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Connecting Java .. [message #896798] Thu, 19 July 2012 20:21 Go to next message
Torsten  is currently offline Torsten
Messages: 4
Registered: September 2010
Junior Member
Hi Alex in your previous post you mentioned the possibility to integrate
java-artifacts in intent-sections.

The hin you gave left me clue-less:

> Did you know that in addition of models, Intent can also synchronize any technical artifact (Java Code, C++ code, samples on the internet...) as long as you have plugged the corresponding synchronization bridge? More details here http://www.eclipse.org/intent/pages/transcripts/2012_AgileALMConnect/img17.html


Is there any other source of information how to get down to pure
java-code with intent?


Thanks,

Torsten.K


--
Dipl.-Ing. Torsten Krämer

Fachgebiet Bauinformatik
Technische Universität Berlin
Sekr. TIB1-B8
Gustav-Meyer-Allee 25, 13355 Berlin
Büro : Gebäude 13b - Zimmer 504
Tel. : +49 (0) 30 314 72303
Fax : +49 (0) 30 314 72301
Email: Torsten.Kraemer@xxxxxxxx
WWW : http://www.bauinformatik.tu-berlin.de
Re: Connecting Java .. [message #896873 is a reply to message #896798] Fri, 20 July 2012 08:41 Go to previous messageGo to next message
Alex Lagarde is currently offline Alex Lagarde
Messages: 185
Registered: May 2010
Senior Member

Hi Torsten,

from now on, we only have a little example (called 'retro') showing how to plug a synchronization bridge inside Intent https://github.com/eclipse/mylyn.docs.intent.main/blob/master/examples/org.eclipse.mylyn.docs.intent.retro/src/org/eclipse/mylyn/docs/intent/retro/ProtocolFactory.java .


A synchronization bridge allows to represent technical artifacts (e.g. java code, Manifest files...) as a model.

The 'retro' synchronization bridge considers any java file found in the referenced project as an Acceptance Test. It is used to check the synchronization mechanism extensibility, but is not very useful on concrete use cases.

1. How can I use an already defined synchronization bridge?

It's quite simple: instead of referencing an actual file in a Resource declaration (as you have done for model files) :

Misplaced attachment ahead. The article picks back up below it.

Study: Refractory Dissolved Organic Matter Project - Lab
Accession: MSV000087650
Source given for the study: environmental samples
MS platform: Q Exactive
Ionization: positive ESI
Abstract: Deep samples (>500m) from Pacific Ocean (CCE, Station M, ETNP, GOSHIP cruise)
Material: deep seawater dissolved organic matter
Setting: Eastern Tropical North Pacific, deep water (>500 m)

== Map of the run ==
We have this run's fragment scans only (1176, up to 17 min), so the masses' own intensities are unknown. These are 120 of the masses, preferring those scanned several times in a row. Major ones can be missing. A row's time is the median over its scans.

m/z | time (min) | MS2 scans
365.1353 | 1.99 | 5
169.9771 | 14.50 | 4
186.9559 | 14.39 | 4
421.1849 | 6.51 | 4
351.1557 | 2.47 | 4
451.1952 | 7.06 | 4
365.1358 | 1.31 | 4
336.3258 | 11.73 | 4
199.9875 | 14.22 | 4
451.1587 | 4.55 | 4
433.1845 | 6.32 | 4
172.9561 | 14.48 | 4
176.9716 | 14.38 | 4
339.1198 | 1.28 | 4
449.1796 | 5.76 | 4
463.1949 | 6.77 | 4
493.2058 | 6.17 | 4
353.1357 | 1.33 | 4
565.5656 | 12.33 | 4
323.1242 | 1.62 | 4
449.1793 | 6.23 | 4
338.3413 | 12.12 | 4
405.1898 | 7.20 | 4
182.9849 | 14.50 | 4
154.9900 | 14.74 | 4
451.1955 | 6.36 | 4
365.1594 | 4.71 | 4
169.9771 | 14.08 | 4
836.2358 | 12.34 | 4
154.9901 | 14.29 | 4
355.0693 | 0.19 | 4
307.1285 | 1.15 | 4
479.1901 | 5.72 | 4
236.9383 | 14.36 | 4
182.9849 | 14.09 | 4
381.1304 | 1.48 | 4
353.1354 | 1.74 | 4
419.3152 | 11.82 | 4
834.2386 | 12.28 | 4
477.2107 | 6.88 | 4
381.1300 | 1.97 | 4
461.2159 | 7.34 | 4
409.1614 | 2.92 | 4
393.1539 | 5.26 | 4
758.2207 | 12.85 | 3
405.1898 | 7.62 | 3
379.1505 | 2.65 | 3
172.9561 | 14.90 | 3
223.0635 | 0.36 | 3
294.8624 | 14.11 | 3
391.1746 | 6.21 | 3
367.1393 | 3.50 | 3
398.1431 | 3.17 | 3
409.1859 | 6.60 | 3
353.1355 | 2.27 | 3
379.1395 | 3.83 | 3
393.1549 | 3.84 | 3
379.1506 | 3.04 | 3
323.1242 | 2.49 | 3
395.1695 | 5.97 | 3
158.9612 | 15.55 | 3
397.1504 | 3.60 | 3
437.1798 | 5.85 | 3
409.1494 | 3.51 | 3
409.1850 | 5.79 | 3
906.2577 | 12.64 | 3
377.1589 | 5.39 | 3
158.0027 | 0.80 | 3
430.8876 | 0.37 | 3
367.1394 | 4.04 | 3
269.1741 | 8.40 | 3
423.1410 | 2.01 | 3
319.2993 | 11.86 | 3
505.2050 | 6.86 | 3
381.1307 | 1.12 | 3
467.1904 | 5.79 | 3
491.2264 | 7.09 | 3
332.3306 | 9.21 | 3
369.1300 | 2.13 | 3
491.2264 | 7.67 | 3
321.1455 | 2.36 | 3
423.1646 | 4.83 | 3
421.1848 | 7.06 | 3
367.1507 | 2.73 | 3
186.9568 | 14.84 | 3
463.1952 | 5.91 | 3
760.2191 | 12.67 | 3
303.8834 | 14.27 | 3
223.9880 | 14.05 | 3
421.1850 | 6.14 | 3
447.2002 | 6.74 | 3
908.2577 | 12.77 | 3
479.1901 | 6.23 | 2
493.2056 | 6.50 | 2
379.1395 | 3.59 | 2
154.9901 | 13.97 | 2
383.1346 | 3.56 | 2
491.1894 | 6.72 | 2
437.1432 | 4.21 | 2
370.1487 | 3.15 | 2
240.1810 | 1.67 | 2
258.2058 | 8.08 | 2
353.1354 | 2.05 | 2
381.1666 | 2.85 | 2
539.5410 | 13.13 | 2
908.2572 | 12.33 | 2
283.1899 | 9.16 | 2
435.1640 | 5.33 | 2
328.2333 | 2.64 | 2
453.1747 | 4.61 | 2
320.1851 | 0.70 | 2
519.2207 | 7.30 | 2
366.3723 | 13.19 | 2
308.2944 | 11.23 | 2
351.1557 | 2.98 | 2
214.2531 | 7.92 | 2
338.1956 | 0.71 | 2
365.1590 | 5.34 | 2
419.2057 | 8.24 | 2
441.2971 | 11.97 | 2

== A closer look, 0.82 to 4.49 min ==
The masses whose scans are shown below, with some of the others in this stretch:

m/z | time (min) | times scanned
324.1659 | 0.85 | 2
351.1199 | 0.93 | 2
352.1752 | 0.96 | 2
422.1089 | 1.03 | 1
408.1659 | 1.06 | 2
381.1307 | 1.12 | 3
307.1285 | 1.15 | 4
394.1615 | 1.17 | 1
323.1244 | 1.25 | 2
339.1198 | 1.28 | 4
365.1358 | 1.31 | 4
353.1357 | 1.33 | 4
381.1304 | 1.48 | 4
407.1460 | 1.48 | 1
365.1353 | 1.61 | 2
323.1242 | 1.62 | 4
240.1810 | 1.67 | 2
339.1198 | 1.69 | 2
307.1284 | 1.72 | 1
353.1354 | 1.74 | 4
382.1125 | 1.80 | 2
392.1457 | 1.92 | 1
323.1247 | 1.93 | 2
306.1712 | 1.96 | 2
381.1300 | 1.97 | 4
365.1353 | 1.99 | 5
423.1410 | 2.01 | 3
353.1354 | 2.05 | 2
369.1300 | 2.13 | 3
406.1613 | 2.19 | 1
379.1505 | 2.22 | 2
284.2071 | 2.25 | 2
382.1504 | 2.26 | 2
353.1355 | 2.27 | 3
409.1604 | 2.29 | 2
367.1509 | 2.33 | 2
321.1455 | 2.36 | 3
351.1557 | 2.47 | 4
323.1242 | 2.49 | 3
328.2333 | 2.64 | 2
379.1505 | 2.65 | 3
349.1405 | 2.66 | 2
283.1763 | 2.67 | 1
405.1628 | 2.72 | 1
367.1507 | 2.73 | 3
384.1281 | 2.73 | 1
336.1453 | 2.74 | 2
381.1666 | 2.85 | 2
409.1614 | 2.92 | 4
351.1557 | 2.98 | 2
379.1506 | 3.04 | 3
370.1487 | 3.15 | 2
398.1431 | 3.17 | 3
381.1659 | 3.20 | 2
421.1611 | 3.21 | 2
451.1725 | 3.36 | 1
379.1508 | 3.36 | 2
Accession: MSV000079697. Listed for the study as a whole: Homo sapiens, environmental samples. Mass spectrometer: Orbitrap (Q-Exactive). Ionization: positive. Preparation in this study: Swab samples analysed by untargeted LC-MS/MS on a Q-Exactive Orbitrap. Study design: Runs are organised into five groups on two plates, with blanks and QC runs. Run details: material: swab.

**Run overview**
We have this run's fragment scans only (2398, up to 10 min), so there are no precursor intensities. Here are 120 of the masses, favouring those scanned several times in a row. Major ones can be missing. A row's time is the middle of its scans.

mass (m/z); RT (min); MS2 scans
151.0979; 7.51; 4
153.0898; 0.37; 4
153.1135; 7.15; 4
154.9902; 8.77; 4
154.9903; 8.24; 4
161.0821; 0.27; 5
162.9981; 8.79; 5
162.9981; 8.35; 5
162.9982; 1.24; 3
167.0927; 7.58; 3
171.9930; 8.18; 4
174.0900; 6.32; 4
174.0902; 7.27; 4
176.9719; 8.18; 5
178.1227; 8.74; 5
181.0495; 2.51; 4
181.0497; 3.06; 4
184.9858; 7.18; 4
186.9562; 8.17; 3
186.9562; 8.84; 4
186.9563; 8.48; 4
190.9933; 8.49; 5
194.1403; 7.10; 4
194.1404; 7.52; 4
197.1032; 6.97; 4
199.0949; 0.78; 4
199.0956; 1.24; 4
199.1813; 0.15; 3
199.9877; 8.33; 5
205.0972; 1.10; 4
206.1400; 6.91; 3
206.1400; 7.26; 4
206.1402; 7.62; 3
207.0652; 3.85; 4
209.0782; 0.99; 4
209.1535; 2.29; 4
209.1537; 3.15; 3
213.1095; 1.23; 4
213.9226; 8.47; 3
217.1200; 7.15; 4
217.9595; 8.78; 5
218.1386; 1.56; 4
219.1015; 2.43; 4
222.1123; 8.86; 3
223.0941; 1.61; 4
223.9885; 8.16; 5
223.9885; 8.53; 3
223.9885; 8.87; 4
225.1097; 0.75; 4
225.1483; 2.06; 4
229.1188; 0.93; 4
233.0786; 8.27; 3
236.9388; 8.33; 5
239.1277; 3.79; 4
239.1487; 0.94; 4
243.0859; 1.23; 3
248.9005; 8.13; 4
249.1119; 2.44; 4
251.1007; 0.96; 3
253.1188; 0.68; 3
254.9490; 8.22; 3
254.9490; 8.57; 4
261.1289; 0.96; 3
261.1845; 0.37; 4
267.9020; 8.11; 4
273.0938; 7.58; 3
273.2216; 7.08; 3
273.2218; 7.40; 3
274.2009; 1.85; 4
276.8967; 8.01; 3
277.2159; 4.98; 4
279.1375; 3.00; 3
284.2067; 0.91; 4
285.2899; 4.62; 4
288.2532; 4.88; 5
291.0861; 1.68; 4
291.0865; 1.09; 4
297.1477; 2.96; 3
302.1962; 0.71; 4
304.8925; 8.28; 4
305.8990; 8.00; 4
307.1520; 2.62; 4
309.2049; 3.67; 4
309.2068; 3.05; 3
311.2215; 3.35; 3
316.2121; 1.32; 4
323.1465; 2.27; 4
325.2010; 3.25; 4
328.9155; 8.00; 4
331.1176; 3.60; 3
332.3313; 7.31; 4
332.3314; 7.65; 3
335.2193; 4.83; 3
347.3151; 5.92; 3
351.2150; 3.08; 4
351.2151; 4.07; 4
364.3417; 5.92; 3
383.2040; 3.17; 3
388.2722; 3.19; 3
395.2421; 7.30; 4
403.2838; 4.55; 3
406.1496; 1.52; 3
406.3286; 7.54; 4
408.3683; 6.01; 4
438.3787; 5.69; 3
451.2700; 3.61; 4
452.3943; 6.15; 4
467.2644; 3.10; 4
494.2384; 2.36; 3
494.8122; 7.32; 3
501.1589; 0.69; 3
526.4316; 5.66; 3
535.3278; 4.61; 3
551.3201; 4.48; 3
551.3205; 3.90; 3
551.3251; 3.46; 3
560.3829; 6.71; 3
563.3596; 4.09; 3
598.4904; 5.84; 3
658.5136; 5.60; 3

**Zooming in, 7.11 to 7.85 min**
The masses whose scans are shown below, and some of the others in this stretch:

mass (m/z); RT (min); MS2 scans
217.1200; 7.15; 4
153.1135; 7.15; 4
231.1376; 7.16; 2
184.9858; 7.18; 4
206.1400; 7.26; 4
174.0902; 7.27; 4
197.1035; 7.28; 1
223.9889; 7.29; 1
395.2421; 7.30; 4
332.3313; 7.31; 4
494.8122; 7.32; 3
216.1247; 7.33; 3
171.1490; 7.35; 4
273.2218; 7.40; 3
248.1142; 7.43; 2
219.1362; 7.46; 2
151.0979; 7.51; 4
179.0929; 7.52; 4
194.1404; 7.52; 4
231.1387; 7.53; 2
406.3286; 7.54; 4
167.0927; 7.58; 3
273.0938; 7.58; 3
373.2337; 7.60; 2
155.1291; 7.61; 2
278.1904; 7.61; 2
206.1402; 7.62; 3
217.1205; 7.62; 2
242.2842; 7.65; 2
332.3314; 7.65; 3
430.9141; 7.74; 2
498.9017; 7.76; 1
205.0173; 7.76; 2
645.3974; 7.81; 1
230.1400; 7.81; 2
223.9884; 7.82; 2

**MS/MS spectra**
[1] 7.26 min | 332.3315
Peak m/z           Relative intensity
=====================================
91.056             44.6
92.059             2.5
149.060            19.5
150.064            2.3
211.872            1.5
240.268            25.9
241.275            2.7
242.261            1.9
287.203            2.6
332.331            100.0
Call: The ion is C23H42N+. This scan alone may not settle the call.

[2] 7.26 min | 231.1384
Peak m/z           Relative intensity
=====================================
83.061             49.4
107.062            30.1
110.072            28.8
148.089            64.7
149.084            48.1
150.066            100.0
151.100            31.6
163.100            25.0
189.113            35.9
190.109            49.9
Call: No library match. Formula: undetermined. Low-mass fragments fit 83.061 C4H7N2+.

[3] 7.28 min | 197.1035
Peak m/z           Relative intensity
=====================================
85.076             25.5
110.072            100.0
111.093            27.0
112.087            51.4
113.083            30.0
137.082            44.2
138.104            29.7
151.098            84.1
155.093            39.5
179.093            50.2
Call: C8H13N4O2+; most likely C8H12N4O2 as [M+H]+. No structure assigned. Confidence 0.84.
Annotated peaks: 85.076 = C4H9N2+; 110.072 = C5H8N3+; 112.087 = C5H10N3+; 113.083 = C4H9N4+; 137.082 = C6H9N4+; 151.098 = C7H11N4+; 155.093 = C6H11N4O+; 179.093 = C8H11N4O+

Resource modelResource {
    URI = "platform:/resource/myProject/model/myModel.xmi";
}


You use the URI protocol associated to the synchronization bridge you want to use (in the 'retro' synchronization bridge it's "retro"). Then it's the synchronization bridge that decides how to handle the other segments of the URI. The 'retro' synchronization bridge considers that the next segment is the java project name, and the rest is a regular expression specifying which java files should be synchronized.
Resource acceptanceTestsResource {
   URI = "retro:/myTestProject/*";
      or
   URI = "retro:/myTestProject/*mypackage/*Te?t.java";
}


Every java file matching this regular expression is then represented as an Acceptance test by the 'retro' synchronization bridge.

A further example of how to use the 'retro' synchronization bridge is available in this post http://www.eclipse.org/forums/index.php/mv/msg/261790/756023/#msg_756023

2. How can I plug my own synchronization briges inside Intent?

We are working on advanced synchronization bridges, that will allow to represent Java API, workspace configuration... In the meanwhile, if you want to write your own synchronization bridge to test, here is what you need to do:

1) Define your meta-model (optional)

The first step is of course to define the model in which your technical artifacts will be represented. Let's take a very simple example: I create an ECore file with only one concept : the "EclipseProject" Eclass, containing:

- an attribute 'id' of type EString
- an attribute 'natures' which is a list of EString.

Once you have defined your meta-model, use the standard EMF mechanism (e.g. genmodels) to generate your meta-model code.

Of course you can use an already existing meta-model.


2) Define a Resource.Factory that creates the model corresponding to the technical artifacts matching a given URI

Here is an example of a Resource.Factory that represents any Eclipse project as a "EclipseProject" EClass, and sets its associated natures :


public class EclipseProjectFactory implements Resource.Factory {

	public Resource createResource(URI uri) {
                // First segment of the uri is the project name
		String projectName = uri.segment(0);

		if (projectName != null) {
			IWorkspace wksps = ResourcesPlugin.getWorkspace();
			if (wksps != null) {
				IProject prj = wksps.getRoot().getProject(projectName);
                                // If a project with that name exists in the workspace
				if (prj != null) {
					Resource result = new ResourceImpl(uri);
                                        // we create an instance of the EclipseProject Eclass
					Project eclipseProject = EclipseProjectFactory.eINSTANCE.createEclipseProject();
					eclipseProject.setId(projectName);

                                         // And fill the 'natures' EAttribute with th actual natures associated to this project
                                        for (String nature: prj.getDescription().getNatureIds()) {
											eclipseProject.getNatures().add(nature);